Jesus will return with His mighty angels. He will repay with tribulation those who persecuted His church. The hordes of murdering Islamic warriors; the atheistic Communist torturers; the pagan Nazi murderers; and all other enemies of Christ’s holy Christian Church on earth will face the Church’s Redeemer and Lord. He will vindicate the faith of his people. He will punish those who despise Him, His righteousness, His grace, His ministers, and His church. Those who did not obey the Gospel – that is, those who rejected the invitation of Jesus, “Whoever believes and is baptized will be saved” – will be punished. Those who reject the Savior will find themselves suffering forever for the sins that had already been washed away by His blood. Those whose faith found refuge in Jesus will find His return to be a day of greater joy than they ever imagined. It will far exceed whatever suffering they endured. Our text tells us that Jesus will be glorified in His saints. Not just to them or in front of them or alongside of them, but in them. Why? Because Christ’s saints believed the apostolic testimony. That’s why. It wasn’t because of the good deeds they did. The good deeds didn’t make them into saints. The testimony of Christ’s apostles is what made them into saints. That gospel preaching told them that for Christ’s sake their sins are washed away. Think of it. You, who believe this gospel, will become a partaker of Christ’s glory despite all of your many sins of thought, word, and deed. These sins will not keep you out of heaven. All of Christ’s saints, that is, all believers in Christ will become partakers of Christ’s glory! This is what we should consider when we must suffer here on earth.
The doctrine of everlasting punishment is widely decried as barbaric and unloving. Many sects formally deny it, such as the Unitarian-Universalists, the Jehovah’s Witnesses, and the Seventh Day Adventists. Many more deny it in fact, as do most Protestants and Catholics these days who assume that God will find a way to bring into heaven even those who denied Christ in this life. We tend to deny what we don’t want to face. This is why people deny eternal punishment in hell. But that’s like denying gravity when we are falling. It’s a futile gesture. And there is no reason to face damnation. There is no reason at all. Why should anyone worry about hell when God’s Son has become flesh and blood and has suffered and died for us, bearing and thereby removing from the whole world the hell it so richly deserved? No one who looks to Jesus in faith need be afraid of hell. Jesus faced the fear and the damnation for you. You won’t have to face it yourself.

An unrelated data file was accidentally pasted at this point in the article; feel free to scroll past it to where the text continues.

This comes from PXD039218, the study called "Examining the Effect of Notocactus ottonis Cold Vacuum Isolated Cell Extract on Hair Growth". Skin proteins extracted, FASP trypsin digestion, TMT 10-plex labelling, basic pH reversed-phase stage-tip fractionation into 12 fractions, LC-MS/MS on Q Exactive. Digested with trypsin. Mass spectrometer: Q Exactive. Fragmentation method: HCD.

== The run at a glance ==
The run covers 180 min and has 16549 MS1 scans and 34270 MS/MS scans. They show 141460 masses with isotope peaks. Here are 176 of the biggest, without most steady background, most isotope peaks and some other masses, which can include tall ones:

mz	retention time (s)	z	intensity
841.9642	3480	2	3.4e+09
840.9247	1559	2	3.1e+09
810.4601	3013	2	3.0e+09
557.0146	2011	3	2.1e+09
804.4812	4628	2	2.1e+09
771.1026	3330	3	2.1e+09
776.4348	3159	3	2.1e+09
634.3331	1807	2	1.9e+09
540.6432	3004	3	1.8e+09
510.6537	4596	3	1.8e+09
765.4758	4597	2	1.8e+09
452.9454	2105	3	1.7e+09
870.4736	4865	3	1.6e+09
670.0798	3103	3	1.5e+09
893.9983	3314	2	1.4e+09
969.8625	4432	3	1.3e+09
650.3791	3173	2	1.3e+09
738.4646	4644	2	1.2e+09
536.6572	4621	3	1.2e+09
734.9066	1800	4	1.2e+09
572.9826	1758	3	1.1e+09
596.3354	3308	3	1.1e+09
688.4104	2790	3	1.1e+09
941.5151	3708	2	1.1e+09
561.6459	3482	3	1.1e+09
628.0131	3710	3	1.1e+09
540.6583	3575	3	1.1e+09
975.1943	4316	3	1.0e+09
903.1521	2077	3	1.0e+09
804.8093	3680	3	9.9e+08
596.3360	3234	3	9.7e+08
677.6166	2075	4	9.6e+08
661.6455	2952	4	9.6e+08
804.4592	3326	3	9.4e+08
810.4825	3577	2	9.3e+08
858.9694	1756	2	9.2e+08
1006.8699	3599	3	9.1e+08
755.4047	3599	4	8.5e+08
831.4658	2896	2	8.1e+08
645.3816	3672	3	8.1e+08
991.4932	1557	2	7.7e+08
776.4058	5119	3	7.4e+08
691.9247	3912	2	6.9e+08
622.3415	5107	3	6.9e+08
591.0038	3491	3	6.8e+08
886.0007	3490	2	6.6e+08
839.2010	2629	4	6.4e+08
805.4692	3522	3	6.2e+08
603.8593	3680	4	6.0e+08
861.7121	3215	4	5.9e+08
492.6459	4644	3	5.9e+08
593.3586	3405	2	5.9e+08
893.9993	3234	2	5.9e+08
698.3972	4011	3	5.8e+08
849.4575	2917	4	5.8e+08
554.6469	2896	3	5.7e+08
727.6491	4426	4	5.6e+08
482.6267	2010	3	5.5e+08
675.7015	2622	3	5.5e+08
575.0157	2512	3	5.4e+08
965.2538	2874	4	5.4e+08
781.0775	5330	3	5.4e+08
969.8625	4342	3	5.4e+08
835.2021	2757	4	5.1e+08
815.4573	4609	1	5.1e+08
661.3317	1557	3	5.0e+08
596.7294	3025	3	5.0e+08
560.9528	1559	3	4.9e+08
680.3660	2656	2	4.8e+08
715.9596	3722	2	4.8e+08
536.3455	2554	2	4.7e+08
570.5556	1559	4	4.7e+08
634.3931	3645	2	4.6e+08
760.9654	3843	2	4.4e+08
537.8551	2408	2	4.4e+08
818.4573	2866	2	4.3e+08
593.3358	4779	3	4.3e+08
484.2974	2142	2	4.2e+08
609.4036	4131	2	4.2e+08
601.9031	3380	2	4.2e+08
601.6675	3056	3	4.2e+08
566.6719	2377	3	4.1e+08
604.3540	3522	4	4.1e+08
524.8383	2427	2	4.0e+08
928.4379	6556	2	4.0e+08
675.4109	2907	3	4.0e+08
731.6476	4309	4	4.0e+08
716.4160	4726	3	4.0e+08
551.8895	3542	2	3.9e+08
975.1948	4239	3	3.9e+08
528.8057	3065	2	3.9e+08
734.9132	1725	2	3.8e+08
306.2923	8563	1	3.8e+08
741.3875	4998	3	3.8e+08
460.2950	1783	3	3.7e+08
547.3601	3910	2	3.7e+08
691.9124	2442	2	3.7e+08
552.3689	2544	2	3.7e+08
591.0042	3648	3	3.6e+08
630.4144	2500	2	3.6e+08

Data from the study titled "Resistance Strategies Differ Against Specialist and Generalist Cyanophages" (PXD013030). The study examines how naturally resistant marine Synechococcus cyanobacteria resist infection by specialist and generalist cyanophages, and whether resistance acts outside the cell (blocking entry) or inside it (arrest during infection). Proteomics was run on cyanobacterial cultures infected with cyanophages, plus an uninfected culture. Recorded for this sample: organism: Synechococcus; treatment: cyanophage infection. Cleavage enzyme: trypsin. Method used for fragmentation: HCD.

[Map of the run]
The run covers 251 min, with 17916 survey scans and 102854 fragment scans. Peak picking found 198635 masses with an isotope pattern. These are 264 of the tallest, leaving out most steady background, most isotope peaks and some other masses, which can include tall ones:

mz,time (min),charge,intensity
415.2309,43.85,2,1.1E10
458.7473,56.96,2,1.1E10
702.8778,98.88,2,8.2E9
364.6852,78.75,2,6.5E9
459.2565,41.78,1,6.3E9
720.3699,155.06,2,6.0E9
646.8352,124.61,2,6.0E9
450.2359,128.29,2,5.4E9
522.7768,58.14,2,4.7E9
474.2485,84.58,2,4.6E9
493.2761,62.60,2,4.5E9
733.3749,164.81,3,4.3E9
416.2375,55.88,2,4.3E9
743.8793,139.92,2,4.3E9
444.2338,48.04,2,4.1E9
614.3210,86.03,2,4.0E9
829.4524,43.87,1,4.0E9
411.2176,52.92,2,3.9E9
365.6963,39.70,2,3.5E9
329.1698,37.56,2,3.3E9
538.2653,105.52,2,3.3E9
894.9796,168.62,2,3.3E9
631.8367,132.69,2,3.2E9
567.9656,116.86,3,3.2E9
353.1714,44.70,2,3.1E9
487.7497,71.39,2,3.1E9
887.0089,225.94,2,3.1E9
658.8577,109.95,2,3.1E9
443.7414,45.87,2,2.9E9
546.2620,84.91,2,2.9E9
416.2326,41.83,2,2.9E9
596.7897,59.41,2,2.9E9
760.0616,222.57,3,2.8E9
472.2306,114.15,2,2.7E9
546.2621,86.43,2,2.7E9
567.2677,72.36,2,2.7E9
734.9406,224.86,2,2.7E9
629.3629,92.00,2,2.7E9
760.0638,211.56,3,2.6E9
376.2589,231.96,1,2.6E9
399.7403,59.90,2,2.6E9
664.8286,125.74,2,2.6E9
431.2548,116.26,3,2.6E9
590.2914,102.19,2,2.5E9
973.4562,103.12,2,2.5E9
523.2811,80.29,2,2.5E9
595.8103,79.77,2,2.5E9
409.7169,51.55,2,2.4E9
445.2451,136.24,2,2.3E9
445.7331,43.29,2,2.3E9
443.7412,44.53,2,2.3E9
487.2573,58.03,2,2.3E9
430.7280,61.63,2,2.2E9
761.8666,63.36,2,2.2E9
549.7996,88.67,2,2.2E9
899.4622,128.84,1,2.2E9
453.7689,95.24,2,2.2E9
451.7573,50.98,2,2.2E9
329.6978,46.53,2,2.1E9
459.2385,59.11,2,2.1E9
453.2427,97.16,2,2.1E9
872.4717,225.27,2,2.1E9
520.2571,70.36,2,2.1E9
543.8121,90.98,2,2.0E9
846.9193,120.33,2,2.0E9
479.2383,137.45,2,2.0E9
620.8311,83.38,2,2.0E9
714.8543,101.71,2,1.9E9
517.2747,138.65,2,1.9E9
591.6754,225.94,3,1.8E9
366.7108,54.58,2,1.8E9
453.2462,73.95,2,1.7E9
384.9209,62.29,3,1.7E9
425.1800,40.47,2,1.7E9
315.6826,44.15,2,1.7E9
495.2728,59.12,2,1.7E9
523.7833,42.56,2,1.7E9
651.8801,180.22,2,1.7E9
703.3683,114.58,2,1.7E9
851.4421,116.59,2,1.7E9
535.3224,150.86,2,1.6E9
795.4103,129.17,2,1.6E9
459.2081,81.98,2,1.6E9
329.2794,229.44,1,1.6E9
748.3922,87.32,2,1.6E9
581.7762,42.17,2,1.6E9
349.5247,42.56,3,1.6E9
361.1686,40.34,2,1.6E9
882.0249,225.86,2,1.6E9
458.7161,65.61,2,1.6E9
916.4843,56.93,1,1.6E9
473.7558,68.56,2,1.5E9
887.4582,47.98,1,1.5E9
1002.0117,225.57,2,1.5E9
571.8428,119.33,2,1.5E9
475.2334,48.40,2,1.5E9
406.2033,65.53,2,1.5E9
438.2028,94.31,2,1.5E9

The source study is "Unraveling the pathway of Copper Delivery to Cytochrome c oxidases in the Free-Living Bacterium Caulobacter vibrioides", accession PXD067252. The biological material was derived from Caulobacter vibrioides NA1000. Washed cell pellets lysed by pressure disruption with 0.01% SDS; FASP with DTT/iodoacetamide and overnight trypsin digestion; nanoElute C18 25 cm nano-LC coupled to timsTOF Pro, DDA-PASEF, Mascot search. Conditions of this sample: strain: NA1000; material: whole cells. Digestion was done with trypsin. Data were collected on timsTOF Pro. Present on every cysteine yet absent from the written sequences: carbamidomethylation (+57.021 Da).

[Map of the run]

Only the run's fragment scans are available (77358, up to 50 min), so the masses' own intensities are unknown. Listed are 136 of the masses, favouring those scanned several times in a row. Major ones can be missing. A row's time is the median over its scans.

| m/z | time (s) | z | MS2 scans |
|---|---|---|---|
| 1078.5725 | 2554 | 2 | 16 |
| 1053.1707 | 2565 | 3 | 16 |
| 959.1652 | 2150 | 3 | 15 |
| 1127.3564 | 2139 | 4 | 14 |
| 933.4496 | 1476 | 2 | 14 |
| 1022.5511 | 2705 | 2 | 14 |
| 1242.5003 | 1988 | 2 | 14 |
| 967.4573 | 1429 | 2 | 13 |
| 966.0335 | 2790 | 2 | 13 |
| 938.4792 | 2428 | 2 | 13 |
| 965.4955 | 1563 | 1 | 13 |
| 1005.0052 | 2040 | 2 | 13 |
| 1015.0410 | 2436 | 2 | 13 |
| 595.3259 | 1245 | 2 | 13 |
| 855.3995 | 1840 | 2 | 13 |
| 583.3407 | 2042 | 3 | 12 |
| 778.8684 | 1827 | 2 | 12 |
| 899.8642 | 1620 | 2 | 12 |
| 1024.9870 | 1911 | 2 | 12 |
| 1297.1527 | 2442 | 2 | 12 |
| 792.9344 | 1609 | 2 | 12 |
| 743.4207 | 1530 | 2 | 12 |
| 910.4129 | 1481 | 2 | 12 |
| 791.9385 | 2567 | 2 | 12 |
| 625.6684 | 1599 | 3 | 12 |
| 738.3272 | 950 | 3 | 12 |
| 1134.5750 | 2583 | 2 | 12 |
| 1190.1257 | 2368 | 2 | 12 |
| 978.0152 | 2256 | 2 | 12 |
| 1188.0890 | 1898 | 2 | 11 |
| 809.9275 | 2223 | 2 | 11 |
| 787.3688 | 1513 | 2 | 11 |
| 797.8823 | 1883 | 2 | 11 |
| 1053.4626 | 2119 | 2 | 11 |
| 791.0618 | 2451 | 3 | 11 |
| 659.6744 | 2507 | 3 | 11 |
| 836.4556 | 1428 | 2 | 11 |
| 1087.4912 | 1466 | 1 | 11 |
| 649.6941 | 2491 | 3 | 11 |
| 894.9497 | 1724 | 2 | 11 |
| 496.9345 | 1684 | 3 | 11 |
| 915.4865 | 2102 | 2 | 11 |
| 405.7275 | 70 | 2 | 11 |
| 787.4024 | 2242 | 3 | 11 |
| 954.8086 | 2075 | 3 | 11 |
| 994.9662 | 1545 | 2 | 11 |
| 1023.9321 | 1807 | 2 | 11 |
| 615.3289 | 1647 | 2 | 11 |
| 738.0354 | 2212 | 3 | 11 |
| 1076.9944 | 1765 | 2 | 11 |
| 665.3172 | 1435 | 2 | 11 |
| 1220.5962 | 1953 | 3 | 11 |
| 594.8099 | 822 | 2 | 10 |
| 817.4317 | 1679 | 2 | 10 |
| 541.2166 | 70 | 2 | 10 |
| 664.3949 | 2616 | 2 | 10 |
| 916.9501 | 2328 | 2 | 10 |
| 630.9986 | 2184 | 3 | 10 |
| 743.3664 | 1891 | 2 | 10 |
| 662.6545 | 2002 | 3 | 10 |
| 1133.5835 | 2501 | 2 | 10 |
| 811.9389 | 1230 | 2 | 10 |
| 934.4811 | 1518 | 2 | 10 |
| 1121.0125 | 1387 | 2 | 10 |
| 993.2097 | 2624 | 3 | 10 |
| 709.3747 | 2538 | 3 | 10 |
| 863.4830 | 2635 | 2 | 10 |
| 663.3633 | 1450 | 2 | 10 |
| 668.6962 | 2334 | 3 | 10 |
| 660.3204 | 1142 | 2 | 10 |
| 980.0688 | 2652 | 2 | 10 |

It was love incarnate that faced the horrors of hell. Those who know Him also know love. The love for one another that God creates inside of us is not something so very noticeable. This love never considers itself; if it did, it would become something else – perhaps pride or perhaps despair. This love that God graciously elicits inside of us is completely dependent on the love revealed in Christ’s suffering. In fact, that’s what this love sees. It sees Jesus bearing away all of our sins. It’s the love that flows from faith. Faith knows only God’s love in Jesus, and so the love that comes from faith is always a reflection of that eternal, pure, and redeeming love. This is why the most natural thing a Christian does is to love his fellow Christian. Charity is never forced. It comes out of the true faith. This is especially true when you consider how Christ’s holy people treat gospel preachers. They love them. They are kind to them. They care for their needs. They honor and respect them. Why? Because of the gospel the preachers are privileged to preach. This is the same reason Christ’s holy people love and honor each other. It is on account of the gospel that we share. When Jesus returns to judge the living and the dead, only that which is eternal will endure. The gospel is eternal. So is the love it engenders in our hearts. When Jesus returns to judge the living and the dead, this love will be instantly perfected. Then all of creation will see the righteous judgment of God.